This project has been driven by the chief dental officer for Wales and a contract reform process. It is being support by researchers from Bangor University. The co-production process is being led by ourselves.

Report to come.

Contributed by: Joe Langley, Rebecca Partridge, Sheffield Hallam University, Lab4Living



Function First – what is the role of primary care in maintaining physical function and physical activity for people with long term conditions. (ongoing)

This project is using a realist review methodology with creative co-production, to explore what works for whom, in what contexts – with respect to the title (maintaining physical activity and physical function)

We are using creative methods of co-production to include patient representatives and primary care healthcare professionals in all aspects of the research process from initial theory building (using Lego Serious Play) to intervention development.

Links to come.

Contributed by: Joe Langley, Rebecca Partridge, Sheffield Hallam University Lab4Living



Co-designing community stroke services

We are working with healthcare professionals from acute and community stroke services, along with people who have previously had a stroke, Stroke Association, CCG representatives and health and fitness industry representatives to co-design post-hospital stroke services, including all options that encourage people into physical activity as soon as possible after leaving hospital.

Links to come.

Contributed by: Joe Langley, Remi Bec, Sheffield Hallam University Lab4Living



Starworks (1 & 2) Developing a national research network for innovation in the provision of care and services for children with prosthetics (2016 – ongoing)

There are an estimated 2000 children in the UK living with a form of limb loss and many will use upper and/or lower limb prosthetics from an early age. However, product and service provision for these children is usually based on scaled-down versions of adult prosthetics, which often do not meet their unique functional, social and emotional needs.

Starworks, funded by DoH/NIHR, responded by engaging with industry (makers of prosthetics, orthotics services providers) NHS staff, children with prosthetics and families, charities, universities and academics. We work together to explore unmet needs of the children, their families and the service providers, to generate ideas and catalyse innovation projects in order to develop solutions.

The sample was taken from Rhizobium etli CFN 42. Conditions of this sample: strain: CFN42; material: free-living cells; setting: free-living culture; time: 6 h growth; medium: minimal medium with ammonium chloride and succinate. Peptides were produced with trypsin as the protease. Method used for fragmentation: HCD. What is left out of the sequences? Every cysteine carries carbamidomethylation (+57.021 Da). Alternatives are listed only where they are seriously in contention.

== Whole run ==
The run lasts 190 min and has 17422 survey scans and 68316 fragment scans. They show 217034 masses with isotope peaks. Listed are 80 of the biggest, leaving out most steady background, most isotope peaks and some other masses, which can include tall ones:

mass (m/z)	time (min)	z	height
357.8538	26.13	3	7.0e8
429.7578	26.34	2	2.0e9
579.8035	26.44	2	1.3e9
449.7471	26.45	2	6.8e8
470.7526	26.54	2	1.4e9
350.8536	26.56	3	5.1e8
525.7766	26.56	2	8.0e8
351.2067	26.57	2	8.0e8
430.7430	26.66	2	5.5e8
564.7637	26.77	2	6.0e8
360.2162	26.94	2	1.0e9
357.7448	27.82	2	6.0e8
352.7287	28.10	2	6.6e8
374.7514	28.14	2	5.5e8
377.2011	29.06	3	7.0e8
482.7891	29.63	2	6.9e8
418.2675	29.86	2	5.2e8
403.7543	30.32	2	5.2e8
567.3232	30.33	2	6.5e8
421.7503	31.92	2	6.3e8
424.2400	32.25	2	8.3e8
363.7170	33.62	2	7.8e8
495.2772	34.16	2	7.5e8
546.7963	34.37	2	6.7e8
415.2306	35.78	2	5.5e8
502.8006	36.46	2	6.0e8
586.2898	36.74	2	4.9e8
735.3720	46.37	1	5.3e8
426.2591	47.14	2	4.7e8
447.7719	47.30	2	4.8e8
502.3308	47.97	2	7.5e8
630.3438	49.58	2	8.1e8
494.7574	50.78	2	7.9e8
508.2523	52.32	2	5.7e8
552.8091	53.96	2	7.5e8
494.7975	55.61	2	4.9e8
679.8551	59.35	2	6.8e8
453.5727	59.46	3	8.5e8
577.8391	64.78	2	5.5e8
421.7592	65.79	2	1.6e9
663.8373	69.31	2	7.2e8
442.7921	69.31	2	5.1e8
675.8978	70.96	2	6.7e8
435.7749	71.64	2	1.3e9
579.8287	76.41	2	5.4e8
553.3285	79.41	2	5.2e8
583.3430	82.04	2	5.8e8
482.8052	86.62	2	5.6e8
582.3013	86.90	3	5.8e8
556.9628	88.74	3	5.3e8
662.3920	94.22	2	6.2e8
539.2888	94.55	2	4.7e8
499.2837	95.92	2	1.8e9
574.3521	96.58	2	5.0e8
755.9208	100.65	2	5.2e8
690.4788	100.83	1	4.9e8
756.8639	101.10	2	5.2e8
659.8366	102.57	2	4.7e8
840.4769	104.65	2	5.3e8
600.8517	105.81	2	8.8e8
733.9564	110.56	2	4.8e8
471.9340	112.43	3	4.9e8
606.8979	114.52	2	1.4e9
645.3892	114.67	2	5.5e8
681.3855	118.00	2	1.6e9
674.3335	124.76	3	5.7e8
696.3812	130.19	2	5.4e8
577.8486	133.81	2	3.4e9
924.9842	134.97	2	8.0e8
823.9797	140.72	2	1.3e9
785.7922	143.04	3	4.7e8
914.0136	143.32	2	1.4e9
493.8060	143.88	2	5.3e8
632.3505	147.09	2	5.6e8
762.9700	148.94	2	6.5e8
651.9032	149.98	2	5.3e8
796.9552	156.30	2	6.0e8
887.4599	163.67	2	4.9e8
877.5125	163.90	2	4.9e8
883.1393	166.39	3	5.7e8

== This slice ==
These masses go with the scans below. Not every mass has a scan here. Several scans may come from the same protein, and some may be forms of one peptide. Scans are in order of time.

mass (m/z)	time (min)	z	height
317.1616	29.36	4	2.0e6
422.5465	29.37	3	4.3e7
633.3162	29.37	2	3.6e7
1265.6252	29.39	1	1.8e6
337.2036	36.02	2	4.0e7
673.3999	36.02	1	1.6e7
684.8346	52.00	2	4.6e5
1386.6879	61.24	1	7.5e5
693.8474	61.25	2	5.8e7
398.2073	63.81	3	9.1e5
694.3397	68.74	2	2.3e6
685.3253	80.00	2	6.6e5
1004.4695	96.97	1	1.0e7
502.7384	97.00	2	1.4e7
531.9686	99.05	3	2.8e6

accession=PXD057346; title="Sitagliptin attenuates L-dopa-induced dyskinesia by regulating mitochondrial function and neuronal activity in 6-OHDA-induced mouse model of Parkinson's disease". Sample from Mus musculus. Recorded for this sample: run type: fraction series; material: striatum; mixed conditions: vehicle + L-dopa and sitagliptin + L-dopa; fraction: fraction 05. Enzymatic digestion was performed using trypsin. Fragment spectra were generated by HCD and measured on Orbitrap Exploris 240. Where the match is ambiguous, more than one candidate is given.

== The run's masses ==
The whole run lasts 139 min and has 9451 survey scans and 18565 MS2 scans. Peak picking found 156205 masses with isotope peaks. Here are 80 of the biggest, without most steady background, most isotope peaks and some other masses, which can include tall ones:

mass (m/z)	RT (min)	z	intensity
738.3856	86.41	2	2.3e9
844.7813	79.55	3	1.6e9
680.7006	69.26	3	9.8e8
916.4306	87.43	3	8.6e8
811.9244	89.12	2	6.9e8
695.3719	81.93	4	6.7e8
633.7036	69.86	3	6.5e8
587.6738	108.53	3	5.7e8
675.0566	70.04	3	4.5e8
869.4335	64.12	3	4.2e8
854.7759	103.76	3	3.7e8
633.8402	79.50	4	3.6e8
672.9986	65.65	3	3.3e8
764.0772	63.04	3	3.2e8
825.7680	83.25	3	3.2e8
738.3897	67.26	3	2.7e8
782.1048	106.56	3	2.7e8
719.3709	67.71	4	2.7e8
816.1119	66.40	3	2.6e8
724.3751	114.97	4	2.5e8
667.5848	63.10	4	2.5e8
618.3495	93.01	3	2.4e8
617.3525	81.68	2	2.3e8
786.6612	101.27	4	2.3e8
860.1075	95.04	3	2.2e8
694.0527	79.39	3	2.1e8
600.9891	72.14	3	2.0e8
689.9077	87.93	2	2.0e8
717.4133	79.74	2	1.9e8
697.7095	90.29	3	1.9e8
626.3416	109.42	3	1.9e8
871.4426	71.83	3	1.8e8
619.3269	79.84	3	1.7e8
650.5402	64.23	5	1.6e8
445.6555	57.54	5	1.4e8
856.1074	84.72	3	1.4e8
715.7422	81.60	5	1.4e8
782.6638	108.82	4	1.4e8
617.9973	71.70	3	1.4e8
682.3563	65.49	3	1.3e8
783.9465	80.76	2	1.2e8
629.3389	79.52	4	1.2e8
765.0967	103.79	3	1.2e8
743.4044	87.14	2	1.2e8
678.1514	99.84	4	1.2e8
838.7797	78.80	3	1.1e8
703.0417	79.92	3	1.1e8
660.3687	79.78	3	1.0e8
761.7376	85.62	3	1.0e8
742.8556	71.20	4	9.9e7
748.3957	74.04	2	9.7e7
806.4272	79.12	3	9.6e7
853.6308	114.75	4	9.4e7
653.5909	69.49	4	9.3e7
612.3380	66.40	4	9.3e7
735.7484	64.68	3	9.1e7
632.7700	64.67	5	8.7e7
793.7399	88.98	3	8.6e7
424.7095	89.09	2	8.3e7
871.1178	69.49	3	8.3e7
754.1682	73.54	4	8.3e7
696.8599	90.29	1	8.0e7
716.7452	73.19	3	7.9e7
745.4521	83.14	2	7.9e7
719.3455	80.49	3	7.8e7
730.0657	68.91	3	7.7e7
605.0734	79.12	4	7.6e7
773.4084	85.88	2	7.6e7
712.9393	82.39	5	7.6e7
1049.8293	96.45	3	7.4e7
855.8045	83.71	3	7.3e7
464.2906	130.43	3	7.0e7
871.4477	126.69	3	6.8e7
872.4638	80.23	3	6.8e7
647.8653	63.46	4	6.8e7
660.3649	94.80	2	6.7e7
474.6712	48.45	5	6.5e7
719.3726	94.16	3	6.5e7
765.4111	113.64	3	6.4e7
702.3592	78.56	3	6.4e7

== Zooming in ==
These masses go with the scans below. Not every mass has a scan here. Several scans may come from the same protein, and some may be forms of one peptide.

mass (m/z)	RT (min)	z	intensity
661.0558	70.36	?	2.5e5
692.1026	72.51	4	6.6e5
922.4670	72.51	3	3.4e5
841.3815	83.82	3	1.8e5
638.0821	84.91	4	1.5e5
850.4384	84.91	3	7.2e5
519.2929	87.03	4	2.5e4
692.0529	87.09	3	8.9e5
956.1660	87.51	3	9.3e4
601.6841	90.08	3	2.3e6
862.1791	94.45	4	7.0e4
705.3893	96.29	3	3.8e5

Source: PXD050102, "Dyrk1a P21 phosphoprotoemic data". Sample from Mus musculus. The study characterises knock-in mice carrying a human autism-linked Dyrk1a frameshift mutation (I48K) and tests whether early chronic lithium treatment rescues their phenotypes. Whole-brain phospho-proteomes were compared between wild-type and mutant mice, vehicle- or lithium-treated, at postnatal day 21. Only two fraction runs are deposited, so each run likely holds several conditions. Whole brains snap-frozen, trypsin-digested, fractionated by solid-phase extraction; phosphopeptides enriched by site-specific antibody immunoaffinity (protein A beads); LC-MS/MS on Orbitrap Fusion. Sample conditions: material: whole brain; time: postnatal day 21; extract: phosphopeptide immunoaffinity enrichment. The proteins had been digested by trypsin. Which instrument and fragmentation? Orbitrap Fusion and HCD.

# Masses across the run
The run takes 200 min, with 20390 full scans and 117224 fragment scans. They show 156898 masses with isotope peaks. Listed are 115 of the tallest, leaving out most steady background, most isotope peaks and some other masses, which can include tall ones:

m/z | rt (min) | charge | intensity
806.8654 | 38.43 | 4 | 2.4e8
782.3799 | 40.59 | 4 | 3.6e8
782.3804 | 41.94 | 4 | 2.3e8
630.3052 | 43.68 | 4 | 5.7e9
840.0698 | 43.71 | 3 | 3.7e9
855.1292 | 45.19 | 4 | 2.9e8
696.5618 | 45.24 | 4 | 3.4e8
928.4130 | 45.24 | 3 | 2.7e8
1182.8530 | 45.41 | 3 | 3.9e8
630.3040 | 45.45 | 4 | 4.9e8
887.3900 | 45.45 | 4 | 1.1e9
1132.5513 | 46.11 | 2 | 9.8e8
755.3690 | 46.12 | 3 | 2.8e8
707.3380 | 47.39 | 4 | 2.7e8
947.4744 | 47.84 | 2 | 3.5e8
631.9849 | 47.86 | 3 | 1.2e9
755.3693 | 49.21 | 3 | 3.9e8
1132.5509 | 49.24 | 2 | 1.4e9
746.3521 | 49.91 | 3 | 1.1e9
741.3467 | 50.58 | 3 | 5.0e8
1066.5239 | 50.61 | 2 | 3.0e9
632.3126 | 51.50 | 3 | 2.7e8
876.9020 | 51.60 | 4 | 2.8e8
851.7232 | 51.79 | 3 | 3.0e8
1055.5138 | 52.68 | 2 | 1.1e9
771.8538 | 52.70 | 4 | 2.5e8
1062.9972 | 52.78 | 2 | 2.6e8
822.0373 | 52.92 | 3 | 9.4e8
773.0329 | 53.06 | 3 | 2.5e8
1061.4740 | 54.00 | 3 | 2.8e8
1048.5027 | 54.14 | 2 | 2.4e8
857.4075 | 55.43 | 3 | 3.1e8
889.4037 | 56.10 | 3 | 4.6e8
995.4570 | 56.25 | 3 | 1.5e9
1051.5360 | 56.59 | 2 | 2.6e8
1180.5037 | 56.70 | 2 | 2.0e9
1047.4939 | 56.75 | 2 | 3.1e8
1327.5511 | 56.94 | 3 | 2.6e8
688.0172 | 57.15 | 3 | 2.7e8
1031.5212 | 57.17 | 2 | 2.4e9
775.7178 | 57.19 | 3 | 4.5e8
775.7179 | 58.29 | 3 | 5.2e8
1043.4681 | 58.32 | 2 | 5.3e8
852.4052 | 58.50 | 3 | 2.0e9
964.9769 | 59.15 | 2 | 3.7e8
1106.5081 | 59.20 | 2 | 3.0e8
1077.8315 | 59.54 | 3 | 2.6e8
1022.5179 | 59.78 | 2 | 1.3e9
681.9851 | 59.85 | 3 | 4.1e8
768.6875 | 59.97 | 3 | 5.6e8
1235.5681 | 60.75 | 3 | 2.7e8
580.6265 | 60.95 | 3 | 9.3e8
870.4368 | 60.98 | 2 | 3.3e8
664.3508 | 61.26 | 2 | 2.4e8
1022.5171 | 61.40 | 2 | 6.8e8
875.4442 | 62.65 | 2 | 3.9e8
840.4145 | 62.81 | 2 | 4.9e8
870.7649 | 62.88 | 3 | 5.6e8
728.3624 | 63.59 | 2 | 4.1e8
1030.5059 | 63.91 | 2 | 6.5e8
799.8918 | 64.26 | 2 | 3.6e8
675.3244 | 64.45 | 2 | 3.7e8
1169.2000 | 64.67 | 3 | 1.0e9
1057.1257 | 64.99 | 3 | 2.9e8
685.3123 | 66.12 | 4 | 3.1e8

Follow-on funding has been awarded to allow Starworks 2 to continue to support co-research and co-creation in this important area.

Keywords: co-research, co-design, network, children’s prosthetics

Contributed by: Joe Langley, Gemma Wheeler, Sheffield Hallam University Lab4Living



Head-Up: development of a novel neck orthosis for people living with Motor Neurone disease.

This project worked with people living with MND, and MND specialist healthcare professionals, industry partners etc to co-produce a novel neck orthosis. The project originated from a group of people living with MND who said that the neck orthoses they were supplied with did not meet their needs. We embarked on a piece of work with them and the MND association to validate the scale of this problem and then began a co-design process with the same group of patients.

Following the iterative prototyping process, the HeadUp collar was patented. It has undergone multi-centre clinical evaluation with results indicating that the product meets user requirements and showed an increase in the number of hours the collars are used, compared to existing neck orthoses.

Keywords: co-research, co-design, co-evaluation, neck orthosis, motor neuron disease

Contributed by: Heath Reed, Joe Langley, Andy Stanton, Sheffield Hallam University Lab4Living



Community Parkinson’s services for Devon and Cornwall (ongoing)

This project was led by the Clinical lead for Parkinson’s services in Plymouth Universities Hospital in collaboration with local authority community services for Devon and Cornwall. We worked with the healthcare professionals from acute and community care settings, people with Parkinson’s and their partners, Parkinsons UK charity and a finance officer who held the purse strings for a new, joined up services across the two counties.

We led this group through a series of creative activities to explore experiences, identify areas for improvement, develop ideas, create prototypes for them and put them into place. One technological outcome from the project (a patient monitoring device aimed at helping patients self-monitor and to only request staff support when required) has gone on to secure follow-on funding from the Health Foundation to pilot. We will be continuing to use co-production to develop staff and patient training packages for this.